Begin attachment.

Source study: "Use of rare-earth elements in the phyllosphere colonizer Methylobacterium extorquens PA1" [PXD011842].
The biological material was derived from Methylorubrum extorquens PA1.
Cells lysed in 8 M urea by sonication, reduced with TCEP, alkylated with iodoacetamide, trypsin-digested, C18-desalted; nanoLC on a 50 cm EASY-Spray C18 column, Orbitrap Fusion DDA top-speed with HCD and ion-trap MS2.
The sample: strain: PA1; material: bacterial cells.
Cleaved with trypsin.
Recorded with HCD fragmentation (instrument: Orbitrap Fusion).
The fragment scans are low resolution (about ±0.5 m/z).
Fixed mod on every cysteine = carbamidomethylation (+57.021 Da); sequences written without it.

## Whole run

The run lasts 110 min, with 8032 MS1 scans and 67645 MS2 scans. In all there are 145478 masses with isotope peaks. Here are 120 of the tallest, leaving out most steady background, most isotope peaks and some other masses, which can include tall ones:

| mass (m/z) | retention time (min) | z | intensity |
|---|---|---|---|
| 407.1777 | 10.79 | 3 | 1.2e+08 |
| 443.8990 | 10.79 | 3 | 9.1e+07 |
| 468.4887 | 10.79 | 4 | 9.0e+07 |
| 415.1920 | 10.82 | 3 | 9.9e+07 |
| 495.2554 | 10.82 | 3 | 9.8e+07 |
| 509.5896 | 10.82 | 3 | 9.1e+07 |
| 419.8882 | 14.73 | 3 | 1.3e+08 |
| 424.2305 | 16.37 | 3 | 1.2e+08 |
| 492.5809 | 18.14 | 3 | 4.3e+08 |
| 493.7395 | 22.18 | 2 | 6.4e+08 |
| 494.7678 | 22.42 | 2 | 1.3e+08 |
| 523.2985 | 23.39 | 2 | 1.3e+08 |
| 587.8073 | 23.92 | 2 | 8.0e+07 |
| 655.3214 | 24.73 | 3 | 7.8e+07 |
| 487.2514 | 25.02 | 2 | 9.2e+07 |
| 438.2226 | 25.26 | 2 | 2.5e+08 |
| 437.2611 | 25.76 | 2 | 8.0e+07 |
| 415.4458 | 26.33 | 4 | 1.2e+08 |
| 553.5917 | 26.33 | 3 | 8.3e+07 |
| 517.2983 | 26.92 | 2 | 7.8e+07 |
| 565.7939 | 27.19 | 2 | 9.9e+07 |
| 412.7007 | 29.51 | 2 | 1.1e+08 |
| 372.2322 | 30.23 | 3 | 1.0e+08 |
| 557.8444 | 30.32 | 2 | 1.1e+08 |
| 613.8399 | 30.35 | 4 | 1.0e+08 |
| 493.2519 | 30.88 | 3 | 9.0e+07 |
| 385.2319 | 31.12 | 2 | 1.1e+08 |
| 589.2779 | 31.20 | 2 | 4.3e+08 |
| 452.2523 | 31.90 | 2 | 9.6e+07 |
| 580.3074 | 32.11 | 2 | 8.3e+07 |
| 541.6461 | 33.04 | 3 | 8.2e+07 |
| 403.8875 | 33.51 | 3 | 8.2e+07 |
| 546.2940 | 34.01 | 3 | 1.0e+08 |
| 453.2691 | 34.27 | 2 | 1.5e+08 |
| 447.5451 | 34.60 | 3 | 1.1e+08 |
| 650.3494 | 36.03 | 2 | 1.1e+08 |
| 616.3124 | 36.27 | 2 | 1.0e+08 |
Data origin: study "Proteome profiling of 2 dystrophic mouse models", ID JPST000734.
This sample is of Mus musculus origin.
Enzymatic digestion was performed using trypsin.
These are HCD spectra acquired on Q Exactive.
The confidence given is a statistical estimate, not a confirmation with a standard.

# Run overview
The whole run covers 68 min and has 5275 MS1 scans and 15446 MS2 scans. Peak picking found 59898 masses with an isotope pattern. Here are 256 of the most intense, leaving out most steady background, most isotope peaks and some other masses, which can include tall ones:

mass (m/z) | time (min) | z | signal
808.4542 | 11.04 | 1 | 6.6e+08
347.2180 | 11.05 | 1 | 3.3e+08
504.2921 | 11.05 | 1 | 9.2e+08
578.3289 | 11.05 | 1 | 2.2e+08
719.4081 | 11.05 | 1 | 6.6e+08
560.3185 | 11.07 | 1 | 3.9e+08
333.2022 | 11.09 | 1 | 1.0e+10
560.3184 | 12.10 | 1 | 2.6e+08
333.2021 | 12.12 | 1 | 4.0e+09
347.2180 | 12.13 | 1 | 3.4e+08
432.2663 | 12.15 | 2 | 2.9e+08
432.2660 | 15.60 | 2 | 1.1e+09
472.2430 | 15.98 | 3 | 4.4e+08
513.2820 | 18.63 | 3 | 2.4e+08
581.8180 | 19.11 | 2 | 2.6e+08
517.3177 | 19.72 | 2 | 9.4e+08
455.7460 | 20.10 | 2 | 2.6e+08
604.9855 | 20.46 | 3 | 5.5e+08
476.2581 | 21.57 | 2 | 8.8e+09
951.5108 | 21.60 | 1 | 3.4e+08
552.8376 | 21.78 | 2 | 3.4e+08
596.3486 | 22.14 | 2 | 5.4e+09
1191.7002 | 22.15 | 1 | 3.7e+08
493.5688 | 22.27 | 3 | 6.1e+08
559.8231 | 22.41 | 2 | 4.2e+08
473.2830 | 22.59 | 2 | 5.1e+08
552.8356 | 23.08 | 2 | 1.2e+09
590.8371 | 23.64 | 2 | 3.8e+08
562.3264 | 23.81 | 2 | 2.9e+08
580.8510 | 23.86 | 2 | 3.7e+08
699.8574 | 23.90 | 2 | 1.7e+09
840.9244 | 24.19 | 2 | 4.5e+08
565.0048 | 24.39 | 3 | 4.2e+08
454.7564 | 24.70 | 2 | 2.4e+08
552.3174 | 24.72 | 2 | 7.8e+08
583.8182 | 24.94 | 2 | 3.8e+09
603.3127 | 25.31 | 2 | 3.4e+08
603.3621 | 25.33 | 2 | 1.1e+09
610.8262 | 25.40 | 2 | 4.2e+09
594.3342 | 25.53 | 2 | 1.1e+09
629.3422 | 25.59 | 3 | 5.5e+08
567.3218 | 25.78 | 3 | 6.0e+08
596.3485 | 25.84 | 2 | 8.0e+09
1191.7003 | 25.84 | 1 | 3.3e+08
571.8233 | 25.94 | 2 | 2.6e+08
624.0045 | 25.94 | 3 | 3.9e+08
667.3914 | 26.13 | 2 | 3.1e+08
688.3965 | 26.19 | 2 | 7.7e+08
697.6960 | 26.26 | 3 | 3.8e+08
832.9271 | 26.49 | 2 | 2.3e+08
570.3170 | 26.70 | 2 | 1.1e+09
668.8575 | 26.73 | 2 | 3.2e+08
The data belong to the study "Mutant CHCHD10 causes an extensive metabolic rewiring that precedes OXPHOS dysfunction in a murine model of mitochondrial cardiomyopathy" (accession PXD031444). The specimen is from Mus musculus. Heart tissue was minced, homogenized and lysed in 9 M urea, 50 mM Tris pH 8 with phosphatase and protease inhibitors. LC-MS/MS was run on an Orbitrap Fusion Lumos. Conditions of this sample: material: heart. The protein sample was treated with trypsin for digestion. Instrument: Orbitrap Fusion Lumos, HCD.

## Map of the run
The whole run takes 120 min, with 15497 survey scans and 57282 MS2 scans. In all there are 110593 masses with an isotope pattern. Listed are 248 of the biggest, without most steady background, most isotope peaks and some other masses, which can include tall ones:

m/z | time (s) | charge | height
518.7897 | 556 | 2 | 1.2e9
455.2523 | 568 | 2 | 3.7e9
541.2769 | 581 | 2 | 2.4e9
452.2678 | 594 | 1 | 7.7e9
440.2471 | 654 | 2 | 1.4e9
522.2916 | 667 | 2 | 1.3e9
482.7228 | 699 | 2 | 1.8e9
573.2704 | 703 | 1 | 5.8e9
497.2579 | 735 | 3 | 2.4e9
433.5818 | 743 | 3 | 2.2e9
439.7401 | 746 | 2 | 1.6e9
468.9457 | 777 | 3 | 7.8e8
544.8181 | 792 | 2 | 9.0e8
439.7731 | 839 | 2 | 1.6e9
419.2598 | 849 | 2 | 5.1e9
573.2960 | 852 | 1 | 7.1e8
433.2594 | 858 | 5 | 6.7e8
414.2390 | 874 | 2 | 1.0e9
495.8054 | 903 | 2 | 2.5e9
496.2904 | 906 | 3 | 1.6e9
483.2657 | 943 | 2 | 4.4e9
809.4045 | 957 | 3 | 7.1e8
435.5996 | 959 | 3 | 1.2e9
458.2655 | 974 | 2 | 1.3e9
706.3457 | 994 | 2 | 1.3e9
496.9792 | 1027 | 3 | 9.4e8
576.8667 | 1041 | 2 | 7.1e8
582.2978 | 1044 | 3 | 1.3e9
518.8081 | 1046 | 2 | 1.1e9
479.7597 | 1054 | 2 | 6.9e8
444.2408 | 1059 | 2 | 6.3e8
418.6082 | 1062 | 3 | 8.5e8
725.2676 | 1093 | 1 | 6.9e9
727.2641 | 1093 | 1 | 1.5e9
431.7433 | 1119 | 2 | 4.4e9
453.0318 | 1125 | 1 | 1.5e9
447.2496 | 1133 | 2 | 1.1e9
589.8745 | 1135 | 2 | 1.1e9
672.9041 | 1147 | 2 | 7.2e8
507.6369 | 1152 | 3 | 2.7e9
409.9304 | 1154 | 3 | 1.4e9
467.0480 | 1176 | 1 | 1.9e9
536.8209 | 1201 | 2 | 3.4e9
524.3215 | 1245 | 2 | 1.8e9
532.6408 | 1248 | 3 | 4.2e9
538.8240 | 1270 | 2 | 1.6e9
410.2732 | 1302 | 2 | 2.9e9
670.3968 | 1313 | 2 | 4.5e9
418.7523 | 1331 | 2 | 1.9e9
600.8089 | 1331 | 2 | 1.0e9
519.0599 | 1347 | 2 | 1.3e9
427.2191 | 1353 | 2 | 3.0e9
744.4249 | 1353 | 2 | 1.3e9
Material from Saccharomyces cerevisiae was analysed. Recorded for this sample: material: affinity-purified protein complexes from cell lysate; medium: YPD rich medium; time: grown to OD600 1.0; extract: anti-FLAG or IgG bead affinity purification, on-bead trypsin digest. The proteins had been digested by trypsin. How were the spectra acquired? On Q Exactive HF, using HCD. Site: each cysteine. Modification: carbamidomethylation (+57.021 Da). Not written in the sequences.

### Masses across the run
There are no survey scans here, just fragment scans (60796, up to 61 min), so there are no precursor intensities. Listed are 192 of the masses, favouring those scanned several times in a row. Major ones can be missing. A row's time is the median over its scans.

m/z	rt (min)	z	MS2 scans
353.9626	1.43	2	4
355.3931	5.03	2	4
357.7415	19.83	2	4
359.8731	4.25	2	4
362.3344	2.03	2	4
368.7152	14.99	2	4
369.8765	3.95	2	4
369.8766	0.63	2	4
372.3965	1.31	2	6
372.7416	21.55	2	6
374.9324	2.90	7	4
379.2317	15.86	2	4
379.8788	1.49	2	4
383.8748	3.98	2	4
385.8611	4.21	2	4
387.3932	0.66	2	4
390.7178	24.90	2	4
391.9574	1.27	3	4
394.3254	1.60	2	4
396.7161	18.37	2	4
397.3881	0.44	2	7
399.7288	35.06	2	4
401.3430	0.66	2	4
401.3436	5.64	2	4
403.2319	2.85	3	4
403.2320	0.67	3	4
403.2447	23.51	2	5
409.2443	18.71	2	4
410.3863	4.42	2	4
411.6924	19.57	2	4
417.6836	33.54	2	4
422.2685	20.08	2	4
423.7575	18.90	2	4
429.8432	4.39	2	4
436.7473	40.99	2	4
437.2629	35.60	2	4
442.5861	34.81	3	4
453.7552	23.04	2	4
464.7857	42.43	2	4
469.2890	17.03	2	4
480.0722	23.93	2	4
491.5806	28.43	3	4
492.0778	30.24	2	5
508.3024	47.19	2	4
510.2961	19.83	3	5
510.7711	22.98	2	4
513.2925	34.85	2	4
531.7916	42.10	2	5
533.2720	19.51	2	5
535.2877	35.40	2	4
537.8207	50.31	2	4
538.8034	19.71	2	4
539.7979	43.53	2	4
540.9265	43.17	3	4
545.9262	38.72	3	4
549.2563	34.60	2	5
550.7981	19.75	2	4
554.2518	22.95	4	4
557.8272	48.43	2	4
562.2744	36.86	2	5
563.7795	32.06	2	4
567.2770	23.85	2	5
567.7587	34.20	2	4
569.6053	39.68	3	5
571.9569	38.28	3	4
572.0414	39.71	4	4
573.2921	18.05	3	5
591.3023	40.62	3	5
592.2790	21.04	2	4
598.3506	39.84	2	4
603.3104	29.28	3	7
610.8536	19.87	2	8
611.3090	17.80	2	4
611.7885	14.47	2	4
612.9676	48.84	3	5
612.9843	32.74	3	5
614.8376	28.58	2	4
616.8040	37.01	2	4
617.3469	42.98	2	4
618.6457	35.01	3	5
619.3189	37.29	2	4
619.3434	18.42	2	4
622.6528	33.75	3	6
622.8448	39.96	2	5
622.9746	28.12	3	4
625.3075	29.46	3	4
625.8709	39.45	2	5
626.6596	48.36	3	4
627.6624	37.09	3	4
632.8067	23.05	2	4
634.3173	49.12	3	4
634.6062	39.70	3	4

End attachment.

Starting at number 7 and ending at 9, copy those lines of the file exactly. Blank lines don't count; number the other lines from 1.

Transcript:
The fragment scans are low resolution (about ±0.5 m/z).
Fixed mod on every cysteine = carbamidomethylation (+57.021 Da); sequences written without it.

## Whole run